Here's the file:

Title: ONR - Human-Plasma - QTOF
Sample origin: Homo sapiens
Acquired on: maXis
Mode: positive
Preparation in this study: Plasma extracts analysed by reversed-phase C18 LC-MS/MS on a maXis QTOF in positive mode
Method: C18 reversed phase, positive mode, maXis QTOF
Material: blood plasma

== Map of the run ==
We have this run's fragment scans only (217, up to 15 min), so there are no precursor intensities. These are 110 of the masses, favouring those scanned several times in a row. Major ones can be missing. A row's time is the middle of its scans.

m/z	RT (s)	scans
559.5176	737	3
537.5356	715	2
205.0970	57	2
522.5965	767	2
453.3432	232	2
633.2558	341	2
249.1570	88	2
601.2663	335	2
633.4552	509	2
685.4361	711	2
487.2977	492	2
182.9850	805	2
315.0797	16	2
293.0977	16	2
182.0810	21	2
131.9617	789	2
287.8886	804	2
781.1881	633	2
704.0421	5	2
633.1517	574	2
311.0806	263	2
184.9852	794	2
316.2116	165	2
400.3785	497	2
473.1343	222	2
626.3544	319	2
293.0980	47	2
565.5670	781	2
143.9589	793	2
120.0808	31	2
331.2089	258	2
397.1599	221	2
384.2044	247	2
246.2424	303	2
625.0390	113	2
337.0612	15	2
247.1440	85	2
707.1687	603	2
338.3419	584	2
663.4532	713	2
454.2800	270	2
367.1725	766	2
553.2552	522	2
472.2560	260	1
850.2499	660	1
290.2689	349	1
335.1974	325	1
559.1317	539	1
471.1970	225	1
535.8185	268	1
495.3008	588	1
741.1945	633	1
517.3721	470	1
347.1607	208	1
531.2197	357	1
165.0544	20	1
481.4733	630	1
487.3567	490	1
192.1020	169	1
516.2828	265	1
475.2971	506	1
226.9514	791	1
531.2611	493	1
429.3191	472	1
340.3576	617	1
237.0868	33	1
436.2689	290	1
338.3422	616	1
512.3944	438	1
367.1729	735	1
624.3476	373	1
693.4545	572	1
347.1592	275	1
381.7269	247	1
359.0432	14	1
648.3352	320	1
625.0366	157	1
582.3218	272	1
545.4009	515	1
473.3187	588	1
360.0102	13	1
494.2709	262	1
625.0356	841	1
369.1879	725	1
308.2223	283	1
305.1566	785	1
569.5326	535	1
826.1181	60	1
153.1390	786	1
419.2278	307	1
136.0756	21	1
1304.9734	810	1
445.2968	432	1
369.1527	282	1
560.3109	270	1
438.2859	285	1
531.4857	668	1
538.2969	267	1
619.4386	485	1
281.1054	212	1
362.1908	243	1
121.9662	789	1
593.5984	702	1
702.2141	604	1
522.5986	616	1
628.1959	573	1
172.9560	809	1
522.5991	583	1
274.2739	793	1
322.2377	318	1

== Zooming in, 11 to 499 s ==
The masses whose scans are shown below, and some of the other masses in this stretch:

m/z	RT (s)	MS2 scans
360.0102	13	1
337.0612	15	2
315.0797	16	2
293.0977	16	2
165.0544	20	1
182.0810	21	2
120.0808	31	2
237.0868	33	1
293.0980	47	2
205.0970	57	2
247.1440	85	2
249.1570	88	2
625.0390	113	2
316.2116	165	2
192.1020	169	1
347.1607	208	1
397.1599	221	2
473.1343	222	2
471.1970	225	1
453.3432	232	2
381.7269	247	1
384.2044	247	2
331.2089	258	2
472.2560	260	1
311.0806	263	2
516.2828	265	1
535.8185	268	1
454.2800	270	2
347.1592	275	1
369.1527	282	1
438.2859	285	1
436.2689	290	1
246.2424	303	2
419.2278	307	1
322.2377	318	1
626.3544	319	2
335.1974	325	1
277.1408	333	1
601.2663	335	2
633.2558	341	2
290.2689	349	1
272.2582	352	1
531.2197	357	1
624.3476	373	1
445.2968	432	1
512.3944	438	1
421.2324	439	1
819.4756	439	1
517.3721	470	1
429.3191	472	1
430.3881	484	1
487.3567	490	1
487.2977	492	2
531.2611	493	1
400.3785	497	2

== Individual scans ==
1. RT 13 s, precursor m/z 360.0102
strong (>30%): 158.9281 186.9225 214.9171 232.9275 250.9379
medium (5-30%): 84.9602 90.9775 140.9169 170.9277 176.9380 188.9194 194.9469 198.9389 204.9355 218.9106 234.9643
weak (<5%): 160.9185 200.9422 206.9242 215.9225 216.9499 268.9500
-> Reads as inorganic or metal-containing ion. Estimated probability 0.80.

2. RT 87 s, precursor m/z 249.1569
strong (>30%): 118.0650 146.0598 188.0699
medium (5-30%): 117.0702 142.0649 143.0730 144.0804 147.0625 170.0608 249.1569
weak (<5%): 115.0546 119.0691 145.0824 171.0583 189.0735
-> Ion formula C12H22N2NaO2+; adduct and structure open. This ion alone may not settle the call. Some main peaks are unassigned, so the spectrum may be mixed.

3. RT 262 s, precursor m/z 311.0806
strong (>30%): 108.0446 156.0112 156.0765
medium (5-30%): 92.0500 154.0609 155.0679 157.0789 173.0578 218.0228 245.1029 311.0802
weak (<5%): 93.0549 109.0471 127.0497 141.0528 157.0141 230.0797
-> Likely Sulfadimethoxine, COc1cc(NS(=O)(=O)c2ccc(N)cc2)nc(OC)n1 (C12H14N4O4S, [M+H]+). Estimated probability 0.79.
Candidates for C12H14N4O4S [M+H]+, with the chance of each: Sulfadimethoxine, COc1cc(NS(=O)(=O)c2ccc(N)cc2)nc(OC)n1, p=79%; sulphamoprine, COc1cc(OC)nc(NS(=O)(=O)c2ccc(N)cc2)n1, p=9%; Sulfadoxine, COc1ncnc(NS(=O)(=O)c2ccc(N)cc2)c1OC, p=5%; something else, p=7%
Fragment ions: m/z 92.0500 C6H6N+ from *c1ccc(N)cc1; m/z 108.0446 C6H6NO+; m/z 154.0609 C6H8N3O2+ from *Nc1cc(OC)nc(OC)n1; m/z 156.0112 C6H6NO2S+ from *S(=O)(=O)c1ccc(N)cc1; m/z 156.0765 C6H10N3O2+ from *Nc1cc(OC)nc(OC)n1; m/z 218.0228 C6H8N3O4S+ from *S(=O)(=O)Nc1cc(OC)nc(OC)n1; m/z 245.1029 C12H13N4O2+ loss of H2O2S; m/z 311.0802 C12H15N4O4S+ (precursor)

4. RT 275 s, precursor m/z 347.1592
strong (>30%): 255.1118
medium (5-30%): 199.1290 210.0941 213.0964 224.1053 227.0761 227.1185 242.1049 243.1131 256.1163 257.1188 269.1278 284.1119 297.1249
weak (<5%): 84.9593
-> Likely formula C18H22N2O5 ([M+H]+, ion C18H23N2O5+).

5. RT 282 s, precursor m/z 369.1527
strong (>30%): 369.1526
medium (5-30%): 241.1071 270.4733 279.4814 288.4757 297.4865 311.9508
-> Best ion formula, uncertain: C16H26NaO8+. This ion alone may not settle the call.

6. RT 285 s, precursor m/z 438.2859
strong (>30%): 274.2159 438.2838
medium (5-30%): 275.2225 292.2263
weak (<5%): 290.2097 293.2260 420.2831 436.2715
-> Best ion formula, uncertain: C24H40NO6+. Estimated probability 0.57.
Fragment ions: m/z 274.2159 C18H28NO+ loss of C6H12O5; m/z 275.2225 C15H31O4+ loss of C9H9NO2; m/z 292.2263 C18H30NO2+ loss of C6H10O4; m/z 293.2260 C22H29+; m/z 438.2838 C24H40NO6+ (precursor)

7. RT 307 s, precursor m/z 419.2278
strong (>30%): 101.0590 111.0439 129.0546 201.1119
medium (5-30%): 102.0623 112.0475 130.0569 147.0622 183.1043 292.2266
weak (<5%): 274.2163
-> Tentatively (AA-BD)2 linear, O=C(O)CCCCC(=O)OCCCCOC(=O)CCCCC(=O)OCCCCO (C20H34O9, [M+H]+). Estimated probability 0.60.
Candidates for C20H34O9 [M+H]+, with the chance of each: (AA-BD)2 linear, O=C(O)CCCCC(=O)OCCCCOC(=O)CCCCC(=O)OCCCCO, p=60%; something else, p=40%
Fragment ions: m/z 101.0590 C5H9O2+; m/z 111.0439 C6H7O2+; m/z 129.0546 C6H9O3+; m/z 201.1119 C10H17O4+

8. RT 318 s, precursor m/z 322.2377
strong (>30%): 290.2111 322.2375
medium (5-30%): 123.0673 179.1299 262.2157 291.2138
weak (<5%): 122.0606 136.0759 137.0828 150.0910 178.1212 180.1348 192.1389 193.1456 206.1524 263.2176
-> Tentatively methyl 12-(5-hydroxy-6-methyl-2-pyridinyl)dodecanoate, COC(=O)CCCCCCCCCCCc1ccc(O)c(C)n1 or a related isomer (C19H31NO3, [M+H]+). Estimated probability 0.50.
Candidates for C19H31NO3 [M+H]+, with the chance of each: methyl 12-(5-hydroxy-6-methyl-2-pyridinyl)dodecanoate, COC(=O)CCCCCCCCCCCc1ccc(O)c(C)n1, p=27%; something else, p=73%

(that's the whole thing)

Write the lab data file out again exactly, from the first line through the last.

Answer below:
Title: ONR - Human-Plasma - QTOF
Sample origin: Homo sapiens
Acquired on: maXis
Mode: positive
Preparation in this study: Plasma extracts analysed by reversed-phase C18 LC-MS/MS on a maXis QTOF in positive mode
Method: C18 reversed phase, positive mode, maXis QTOF
Material: blood plasma

== Map of the run ==
We have this run's fragment scans only (217, up to 15 min), so there are no precursor intensities. These are 110 of the masses, favouring those scanned several times in a row. Major ones can be missing. A row's time is the middle of its scans.

m/z	RT (s)	scans
559.5176	737	3
537.5356	715	2
205.0970	57	2
522.5965	767	2
453.3432	232	2
633.2558	341	2
249.1570	88	2
601.2663	335	2
633.4552	509	2
685.4361	711	2
487.2977	492	2
182.9850	805	2
315.0797	16	2
293.0977	16	2
182.0810	21	2
131.9617	789	2
287.8886	804	2
781.1881	633	2
704.0421	5	2
633.1517	574	2
311.0806	263	2
184.9852	794	2
316.2116	165	2
400.3785	497	2
473.1343	222	2
626.3544	319	2
293.0980	47	2
565.5670	781	2
143.9589	793	2
120.0808	31	2
331.2089	258	2
397.1599	221	2
384.2044	247	2
246.2424	303	2
625.0390	113	2
337.0612	15	2
247.1440	85	2
707.1687	603	2
338.3419	584	2
663.4532	713	2
454.2800	270	2
367.1725	766	2
553.2552	522	2
472.2560	260	1
850.2499	660	1
290.2689	349	1
335.1974	325	1
559.1317	539	1
471.1970	225	1
535.8185	268	1
495.3008	588	1
741.1945	633	1
517.3721	470	1
347.1607	208	1
531.2197	357	1
165.0544	20	1
481.4733	630	1
487.3567	490	1
192.1020	169	1
516.2828	265	1
475.2971	506	1
226.9514	791	1
531.2611	493	1
429.3191	472	1
340.3576	617	1
237.0868	33	1
436.2689	290	1
338.3422	616	1
512.3944	438	1
367.1729	735	1
624.3476	373	1
693.4545	572	1
347.1592	275	1
381.7269	247	1
359.0432	14	1
648.3352	320	1
625.0366	157	1
582.3218	272	1
545.4009	515	1
473.3187	588	1
360.0102	13	1
494.2709	262	1
625.0356	841	1
369.1879	725	1
308.2223	283	1
305.1566	785	1
569.5326	535	1
826.1181	60	1
153.1390	786	1
419.2278	307	1
136.0756	21	1
1304.9734	810	1
445.2968	432	1
369.1527	282	1
560.3109	270	1
438.2859	285	1
531.4857	668	1
538.2969	267	1
619.4386	485	1
281.1054	212	1
362.1908	243	1
121.9662	789	1
593.5984	702	1
702.2141	604	1
522.5986	616	1
628.1959	573	1
172.9560	809	1
522.5991	583	1
274.2739	793	1
322.2377	318	1

== Zooming in, 11 to 499 s ==
The masses whose scans are shown below, and some of the other masses in this stretch:

m/z	RT (s)	MS2 scans
360.0102	13	1
337.0612	15	2
315.0797	16	2
293.0977	16	2
165.0544	20	1
182.0810	21	2
120.0808	31	2
237.0868	33	1
293.0980	47	2
205.0970	57	2
247.1440	85	2
249.1570	88	2
625.0390	113	2
316.2116	165	2
192.1020	169	1
347.1607	208	1
397.1599	221	2
473.1343	222	2
471.1970	225	1
453.3432	232	2
381.7269	247	1
384.2044	247	2
331.2089	258	2
472.2560	260	1
311.0806	263	2
516.2828	265	1
535.8185	268	1
454.2800	270	2
347.1592	275	1
369.1527	282	1
438.2859	285	1
436.2689	290	1
246.2424	303	2
419.2278	307	1
322.2377	318	1
626.3544	319	2
335.1974	325	1
277.1408	333	1
601.2663	335	2
633.2558	341	2
290.2689	349	1
272.2582	352	1
531.2197	357	1
624.3476	373	1
445.2968	432	1
512.3944	438	1
421.2324	439	1
819.4756	439	1
517.3721	470	1
429.3191	472	1
430.3881	484	1
487.3567	490	1
487.2977	492	2
531.2611	493	1
400.3785	497	2

== Individual scans ==
1. RT 13 s, precursor m/z 360.0102
strong (>30%): 158.9281 186.9225 214.9171 232.9275 250.9379
medium (5-30%): 84.9602 90.9775 140.9169 170.9277 176.9380 188.9194 194.9469 198.9389 204.9355 218.9106 234.9643
weak (<5%): 160.9185 200.9422 206.9242 215.9225 216.9499 268.9500
-> Reads as inorganic or metal-containing ion. Estimated probability 0.80.

2. RT 87 s, precursor m/z 249.1569
strong (>30%): 118.0650 146.0598 188.0699
medium (5-30%): 117.0702 142.0649 143.0730 144.0804 147.0625 170.0608 249.1569
weak (<5%): 115.0546 119.0691 145.0824 171.0583 189.0735
-> Ion formula C12H22N2NaO2+; adduct and structure open. This ion alone may not settle the call. Some main peaks are unassigned, so the spectrum may be mixed.

3. RT 262 s, precursor m/z 311.0806
strong (>30%): 108.0446 156.0112 156.0765
medium (5-30%): 92.0500 154.0609 155.0679 157.0789 173.0578 218.0228 245.1029 311.0802
weak (<5%): 93.0549 109.0471 127.0497 141.0528 157.0141 230.0797
-> Likely Sulfadimethoxine, COc1cc(NS(=O)(=O)c2ccc(N)cc2)nc(OC)n1 (C12H14N4O4S, [M+H]+). Estimated probability 0.79.
Candidates for C12H14N4O4S [M+H]+, with the chance of each: Sulfadimethoxine, COc1cc(NS(=O)(=O)c2ccc(N)cc2)nc(OC)n1, p=79%; sulphamoprine, COc1cc(OC)nc(NS(=O)(=O)c2ccc(N)cc2)n1, p=9%; Sulfadoxine, COc1ncnc(NS(=O)(=O)c2ccc(N)cc2)c1OC, p=5%; something else, p=7%
Fragment ions: m/z 92.0500 C6H6N+ from *c1ccc(N)cc1; m/z 108.0446 C6H6NO+; m/z 154.0609 C6H8N3O2+ from *Nc1cc(OC)nc(OC)n1; m/z 156.0112 C6H6NO2S+ from *S(=O)(=O)c1ccc(N)cc1; m/z 156.0765 C6H10N3O2+ from *Nc1cc(OC)nc(OC)n1; m/z 218.0228 C6H8N3O4S+ from *S(=O)(=O)Nc1cc(OC)nc(OC)n1; m/z 245.1029 C12H13N4O2+ loss of H2O2S; m/z 311.0802 C12H15N4O4S+ (precursor)

4. RT 275 s, precursor m/z 347.1592
strong (>30%): 255.1118
medium (5-30%): 199.1290 210.0941 213.0964 224.1053 227.0761 227.1185 242.1049 243.1131 256.1163 257.1188 269.1278 284.1119 297.1249
weak (<5%): 84.9593
-> Likely formula C18H22N2O5 ([M+H]+, ion C18H23N2O5+).

5. RT 282 s, precursor m/z 369.1527
strong (>30%): 369.1526
medium (5-30%): 241.1071 270.4733 279.4814 288.4757 297.4865 311.9508
-> Best ion formula, uncertain: C16H26NaO8+. This ion alone may not settle the call.

6. RT 285 s, precursor m/z 438.2859
strong (>30%): 274.2159 438.2838
medium (5-30%): 275.2225 292.2263
weak (<5%): 290.2097 293.2260 420.2831 436.2715
-> Best ion formula, uncertain: C24H40NO6+. Estimated probability 0.57.
Fragment ions: m/z 274.2159 C18H28NO+ loss of C6H12O5; m/z 275.2225 C15H31O4+ loss of C9H9NO2; m/z 292.2263 C18H30NO2+ loss of C6H10O4; m/z 293.2260 C22H29+; m/z 438.2838 C24H40NO6+ (precursor)

7. RT 307 s, precursor m/z 419.2278
strong (>30%): 101.0590 111.0439 129.0546 201.1119
medium (5-30%): 102.0623 112.0475 130.0569 147.0622 183.1043 292.2266
weak (<5%): 274.2163
-> Tentatively (AA-BD)2 linear, O=C(O)CCCCC(=O)OCCCCOC(=O)CCCCC(=O)OCCCCO (C20H34O9, [M+H]+). Estimated probability 0.60.
Candidates for C20H34O9 [M+H]+, with the chance of each: (AA-BD)2 linear, O=C(O)CCCCC(=O)OCCCCOC(=O)CCCCC(=O)OCCCCO, p=60%; something else, p=40%
Fragment ions: m/z 101.0590 C5H9O2+; m/z 111.0439 C6H7O2+; m/z 129.0546 C6H9O3+; m/z 201.1119 C10H17O4+

8. RT 318 s, precursor m/z 322.2377
strong (>30%): 290.2111 322.2375
medium (5-30%): 123.0673 179.1299 262.2157 291.2138
weak (<5%): 122.0606 136.0759 137.0828 150.0910 178.1212 180.1348 192.1389 193.1456 206.1524 263.2176
-> Tentatively methyl 12-(5-hydroxy-6-methyl-2-pyridinyl)dodecanoate, COC(=O)CCCCCCCCCCCc1ccc(O)c(C)n1 or a related isomer (C19H31NO3, [M+H]+). Estimated probability 0.50.
Candidates for C19H31NO3 [M+H]+, with the chance of each: methyl 12-(5-hydroxy-6-methyl-2-pyridinyl)dodecanoate, COC(=O)CCCCCCCCCCCc1ccc(O)c(C)n1, p=27%; something else, p=73%